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Increase in Crimes Involving Maids, Police Urge Caution

amira@khaleejtimes.com Filed on February 14, 2010

DUBAI - The General Department of Criminal Investigation of Dubai Police has said crimes involving housemaids had gone up 20 per cent in 2009, as against the number recorded in 2008. In 2009, 451 crimes involving housemaids were recorded, up from 341 recorded in 2008.

Major Jamal Al Jalaf, Deputy Director of General Department of Criminal Investigation for Management and Monitoring Affairs, called on people who employ maids to take safety measures and treat them in a civilised manner.

Al Jalaf attributed the incidences of such crimes to people’s negligence, who left their valuables in unsecured places, employing maids not sponsored by them, etc. The officer also said maids who were mistreated by their employers sometimes turned to criminal acts to take revenge.

For instance, a housemaid who was abused by her employer had neglected the child till he fell sick. He said most of the housemaids who work on a part-time basis are violating residency laws and some of them use work as a means to carry out criminal acts.

The police is holding workshops with recruitment offices to spread awareness among the housemaids on UAE laws and traditions.

Types of crimes

According to a study prepared by the General Department of Criminal Investigation showed that the crimes committed by housemaids include theft, adultery, bringing outsiders to employers’ home, getting pregnant outside marriage and suicide attempts.

Giving examples, Al Jalaf said the department arrested an Asian housemaid who stole jewels worth Dh40,000 when the family, which had employed her, was out till late night. She opened the safe containing the jewels and made away with them and her passport.

In another case, two African housemaids had committed theft at their employer’s home. They stole two boxes, one of which included Dh63,000 and gold jewellery while the other contained Dh3,000 and two diamond necklaces, in addition to some documents, and fled the house, Al Jalaf said. Their employer, an Emirati woman, informed the police that the two housemaids were not under their sponsorship.

A UAE national told the police that he noticed that his housemaid was pregnant and when he asked her about it, she confessed that she had had a relationship with a man who she had met.

On the other hand, Al Jalaf said that the CID in cooperation with the awareness department of the Dubai Police is preparing awareness campaigns on such crimes.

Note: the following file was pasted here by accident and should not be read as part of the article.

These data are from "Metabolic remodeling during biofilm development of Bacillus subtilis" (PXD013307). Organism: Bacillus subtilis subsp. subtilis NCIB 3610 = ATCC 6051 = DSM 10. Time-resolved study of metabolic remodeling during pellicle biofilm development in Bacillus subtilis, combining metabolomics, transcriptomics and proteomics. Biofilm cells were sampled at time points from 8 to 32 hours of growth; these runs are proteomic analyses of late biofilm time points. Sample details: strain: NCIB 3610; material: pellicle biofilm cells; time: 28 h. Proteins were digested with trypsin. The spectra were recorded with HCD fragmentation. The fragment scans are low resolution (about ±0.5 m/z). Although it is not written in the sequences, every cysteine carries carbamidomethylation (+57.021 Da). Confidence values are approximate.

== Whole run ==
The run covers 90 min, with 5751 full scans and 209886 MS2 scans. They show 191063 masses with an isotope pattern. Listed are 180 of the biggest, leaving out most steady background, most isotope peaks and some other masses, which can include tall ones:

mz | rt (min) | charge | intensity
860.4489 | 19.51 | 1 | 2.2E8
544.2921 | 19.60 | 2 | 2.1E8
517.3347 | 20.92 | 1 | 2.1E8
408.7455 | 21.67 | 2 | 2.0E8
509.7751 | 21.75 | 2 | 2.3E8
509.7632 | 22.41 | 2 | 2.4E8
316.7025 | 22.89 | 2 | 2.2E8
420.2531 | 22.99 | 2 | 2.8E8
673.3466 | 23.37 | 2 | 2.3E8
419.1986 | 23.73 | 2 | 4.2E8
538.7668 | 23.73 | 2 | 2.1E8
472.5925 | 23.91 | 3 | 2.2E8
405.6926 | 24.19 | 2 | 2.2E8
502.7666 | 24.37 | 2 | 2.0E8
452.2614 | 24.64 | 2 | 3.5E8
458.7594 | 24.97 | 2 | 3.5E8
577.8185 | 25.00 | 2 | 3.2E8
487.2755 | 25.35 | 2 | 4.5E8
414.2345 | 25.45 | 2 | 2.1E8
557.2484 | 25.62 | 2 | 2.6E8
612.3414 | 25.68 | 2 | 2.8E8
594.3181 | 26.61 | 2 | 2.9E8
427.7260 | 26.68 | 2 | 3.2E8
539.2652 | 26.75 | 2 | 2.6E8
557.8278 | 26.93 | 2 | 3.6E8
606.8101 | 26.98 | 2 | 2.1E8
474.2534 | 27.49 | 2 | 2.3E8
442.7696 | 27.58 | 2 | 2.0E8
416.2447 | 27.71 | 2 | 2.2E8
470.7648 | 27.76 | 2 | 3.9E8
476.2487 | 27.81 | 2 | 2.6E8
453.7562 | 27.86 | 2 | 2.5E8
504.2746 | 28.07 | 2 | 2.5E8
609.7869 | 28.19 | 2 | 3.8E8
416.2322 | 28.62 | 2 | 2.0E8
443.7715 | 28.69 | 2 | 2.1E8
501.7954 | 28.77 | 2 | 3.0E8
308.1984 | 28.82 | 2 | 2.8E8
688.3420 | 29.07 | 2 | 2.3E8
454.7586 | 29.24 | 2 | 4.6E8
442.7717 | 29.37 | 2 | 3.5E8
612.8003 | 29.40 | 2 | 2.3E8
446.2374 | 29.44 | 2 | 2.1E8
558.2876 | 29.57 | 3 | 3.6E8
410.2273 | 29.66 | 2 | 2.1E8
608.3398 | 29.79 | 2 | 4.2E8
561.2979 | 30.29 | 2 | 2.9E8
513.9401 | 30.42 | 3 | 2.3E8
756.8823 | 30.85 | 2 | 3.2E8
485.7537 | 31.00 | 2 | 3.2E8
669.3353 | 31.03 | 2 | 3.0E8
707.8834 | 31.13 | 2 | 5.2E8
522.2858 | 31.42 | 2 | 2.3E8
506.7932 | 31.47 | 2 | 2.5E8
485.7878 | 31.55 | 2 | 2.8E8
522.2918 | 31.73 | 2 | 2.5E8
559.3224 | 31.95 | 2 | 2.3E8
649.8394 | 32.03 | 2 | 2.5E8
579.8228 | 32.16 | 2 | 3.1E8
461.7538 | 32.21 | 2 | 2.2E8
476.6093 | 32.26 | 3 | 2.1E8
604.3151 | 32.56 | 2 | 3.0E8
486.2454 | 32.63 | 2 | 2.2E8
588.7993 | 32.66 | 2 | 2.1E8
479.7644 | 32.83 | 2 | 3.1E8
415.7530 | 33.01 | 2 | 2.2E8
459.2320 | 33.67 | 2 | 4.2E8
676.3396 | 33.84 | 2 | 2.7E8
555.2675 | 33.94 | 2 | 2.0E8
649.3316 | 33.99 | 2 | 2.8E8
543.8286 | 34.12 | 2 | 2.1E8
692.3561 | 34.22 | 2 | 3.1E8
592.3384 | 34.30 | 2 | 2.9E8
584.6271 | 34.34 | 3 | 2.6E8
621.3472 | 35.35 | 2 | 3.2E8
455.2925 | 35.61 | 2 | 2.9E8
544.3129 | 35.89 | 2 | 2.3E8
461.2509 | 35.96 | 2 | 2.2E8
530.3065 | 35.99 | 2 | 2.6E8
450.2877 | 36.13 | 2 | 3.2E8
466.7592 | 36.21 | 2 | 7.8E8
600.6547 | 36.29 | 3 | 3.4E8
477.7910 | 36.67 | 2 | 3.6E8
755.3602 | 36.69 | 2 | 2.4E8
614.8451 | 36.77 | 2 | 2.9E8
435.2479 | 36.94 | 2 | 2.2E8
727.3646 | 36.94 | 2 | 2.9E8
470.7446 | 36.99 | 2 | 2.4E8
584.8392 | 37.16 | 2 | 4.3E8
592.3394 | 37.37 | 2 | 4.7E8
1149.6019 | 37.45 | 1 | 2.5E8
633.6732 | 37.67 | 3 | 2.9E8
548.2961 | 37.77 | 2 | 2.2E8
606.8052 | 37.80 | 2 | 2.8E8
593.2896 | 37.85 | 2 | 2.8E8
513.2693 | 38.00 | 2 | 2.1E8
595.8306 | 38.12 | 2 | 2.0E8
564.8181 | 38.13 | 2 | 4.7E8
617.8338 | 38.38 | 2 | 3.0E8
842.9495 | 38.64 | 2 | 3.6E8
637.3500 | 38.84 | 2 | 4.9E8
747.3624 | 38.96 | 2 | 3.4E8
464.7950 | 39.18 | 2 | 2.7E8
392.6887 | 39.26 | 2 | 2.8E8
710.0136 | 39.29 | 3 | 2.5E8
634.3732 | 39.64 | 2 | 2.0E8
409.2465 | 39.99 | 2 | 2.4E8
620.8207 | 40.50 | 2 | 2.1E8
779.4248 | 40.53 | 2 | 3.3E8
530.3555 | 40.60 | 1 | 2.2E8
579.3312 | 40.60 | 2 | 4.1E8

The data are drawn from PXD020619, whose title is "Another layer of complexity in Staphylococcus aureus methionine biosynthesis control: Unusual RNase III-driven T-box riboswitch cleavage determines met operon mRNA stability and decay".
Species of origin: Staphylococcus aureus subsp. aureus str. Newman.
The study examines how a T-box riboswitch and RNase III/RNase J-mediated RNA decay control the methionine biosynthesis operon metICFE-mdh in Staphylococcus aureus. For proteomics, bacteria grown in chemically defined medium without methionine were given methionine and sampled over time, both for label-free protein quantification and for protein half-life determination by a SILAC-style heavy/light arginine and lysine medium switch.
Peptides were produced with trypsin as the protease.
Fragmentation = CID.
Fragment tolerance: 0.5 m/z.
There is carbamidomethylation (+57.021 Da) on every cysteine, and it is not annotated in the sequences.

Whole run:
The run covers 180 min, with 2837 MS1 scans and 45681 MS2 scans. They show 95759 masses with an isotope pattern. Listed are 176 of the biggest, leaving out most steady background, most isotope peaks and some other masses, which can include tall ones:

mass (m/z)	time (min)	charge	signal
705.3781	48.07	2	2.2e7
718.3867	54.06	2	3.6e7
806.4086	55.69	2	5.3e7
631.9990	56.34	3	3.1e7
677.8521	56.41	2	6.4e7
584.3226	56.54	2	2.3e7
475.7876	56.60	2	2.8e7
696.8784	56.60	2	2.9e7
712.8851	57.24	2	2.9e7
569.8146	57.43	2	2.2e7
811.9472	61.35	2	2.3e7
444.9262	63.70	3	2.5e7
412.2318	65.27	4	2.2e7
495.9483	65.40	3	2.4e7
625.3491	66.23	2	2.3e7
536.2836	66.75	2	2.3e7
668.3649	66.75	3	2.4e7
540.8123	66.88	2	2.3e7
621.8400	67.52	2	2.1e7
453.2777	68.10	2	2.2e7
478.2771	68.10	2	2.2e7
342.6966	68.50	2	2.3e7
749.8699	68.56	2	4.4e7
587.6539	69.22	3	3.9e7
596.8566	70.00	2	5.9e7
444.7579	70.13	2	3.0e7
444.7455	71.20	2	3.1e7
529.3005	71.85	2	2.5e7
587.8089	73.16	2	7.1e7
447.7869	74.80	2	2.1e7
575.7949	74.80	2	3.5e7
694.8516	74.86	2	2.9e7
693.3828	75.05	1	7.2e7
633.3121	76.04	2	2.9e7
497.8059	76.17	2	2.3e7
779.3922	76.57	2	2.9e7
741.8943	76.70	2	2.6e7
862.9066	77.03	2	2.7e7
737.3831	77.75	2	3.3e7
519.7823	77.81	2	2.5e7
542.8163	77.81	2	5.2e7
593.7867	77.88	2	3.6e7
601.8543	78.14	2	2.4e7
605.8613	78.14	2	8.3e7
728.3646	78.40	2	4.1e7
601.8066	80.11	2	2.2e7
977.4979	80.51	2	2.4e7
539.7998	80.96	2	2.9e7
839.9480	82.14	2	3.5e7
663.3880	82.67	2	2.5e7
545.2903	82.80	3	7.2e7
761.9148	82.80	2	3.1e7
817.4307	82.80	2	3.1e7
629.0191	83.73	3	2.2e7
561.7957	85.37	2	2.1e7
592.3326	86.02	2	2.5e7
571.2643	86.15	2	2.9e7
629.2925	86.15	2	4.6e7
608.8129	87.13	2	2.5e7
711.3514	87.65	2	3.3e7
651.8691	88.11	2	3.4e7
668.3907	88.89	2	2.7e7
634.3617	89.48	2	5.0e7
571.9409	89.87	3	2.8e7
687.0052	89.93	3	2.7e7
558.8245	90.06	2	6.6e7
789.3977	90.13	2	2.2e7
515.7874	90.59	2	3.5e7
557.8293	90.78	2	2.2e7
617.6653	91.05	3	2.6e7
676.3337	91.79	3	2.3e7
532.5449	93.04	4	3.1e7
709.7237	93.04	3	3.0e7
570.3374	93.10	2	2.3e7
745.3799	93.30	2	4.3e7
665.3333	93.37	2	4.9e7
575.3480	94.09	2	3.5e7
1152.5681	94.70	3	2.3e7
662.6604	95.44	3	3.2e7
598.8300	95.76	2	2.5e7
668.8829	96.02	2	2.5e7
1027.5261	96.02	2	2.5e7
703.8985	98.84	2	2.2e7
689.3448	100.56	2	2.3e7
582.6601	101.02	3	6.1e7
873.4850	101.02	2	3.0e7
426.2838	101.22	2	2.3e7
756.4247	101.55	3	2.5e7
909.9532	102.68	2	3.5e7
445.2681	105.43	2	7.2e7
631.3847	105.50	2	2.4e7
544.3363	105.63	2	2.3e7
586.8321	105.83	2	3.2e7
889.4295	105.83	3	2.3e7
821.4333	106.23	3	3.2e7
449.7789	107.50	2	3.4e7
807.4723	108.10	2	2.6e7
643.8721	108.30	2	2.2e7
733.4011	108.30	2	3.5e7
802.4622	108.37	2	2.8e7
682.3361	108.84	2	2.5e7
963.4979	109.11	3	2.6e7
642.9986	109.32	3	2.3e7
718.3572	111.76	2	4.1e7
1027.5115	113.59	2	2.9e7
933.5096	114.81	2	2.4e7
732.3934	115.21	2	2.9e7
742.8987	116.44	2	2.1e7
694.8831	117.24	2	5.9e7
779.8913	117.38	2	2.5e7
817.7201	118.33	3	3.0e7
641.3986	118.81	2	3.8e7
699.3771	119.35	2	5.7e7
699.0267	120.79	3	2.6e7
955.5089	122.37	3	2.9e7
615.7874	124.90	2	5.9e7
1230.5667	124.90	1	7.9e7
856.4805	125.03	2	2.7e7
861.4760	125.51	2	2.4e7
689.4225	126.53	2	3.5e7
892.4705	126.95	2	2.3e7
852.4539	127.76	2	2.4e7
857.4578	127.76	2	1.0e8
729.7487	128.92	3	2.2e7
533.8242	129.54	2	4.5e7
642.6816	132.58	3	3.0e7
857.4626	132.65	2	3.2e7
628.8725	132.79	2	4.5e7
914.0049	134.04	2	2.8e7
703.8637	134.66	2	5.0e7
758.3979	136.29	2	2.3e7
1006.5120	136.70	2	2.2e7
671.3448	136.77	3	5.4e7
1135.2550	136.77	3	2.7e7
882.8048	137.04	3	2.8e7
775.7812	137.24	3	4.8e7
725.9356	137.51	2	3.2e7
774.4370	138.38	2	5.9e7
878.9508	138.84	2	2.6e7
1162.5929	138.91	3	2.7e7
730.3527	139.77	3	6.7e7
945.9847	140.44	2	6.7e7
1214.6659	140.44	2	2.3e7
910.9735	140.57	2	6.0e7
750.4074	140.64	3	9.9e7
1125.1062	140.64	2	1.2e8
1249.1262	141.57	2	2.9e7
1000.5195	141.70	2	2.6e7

He urged people to not employ anyone not on their sponsorship. Otherwise, both parties will face stiff penalties, which range up to Dh50,000 in fine and jail terms. “Employing housemaids who are not on your sponsorship opens the door for crimes,” he said

Maids ask for better laws

On the other hand, housemaids too recount their suffering at the hands of their employers in some cases. Common complaints range from being made to overwork, being underpaid and underfed, being denied opportunities to visit their families in their home countries to even physical abuse.

Terrok, who works as a housemaid said in some cases, they face conditions similar to life in a prison as they work through the week, not having permission to leave the house and high stress.

Another housemaid, Magee, a Filipina, said that her former employer had sexually harassed her because of which she had to flee and find work on part-time basis.

A Sri Lankan housemaid Berria said that housemaids are often not provided with proper medical care and that some employers don’t pay as much as they had promised. She said that in many such cases, absconding turns out to be the only recourse as they are not covered under labour laws, while they owe money to recruitment agencies bringing them here.

Dr Sultan Al Jamal of Human Rights Monitor Centre of the Dubai Police said “We are working to ensure the protection the rights of all people.” He added that recently the government has made employment contracts mandatory to ensure that the housemaid and domestic workers get salaries, housing and health care due to them.

amira@khaleejtimes.com

Amira Agarib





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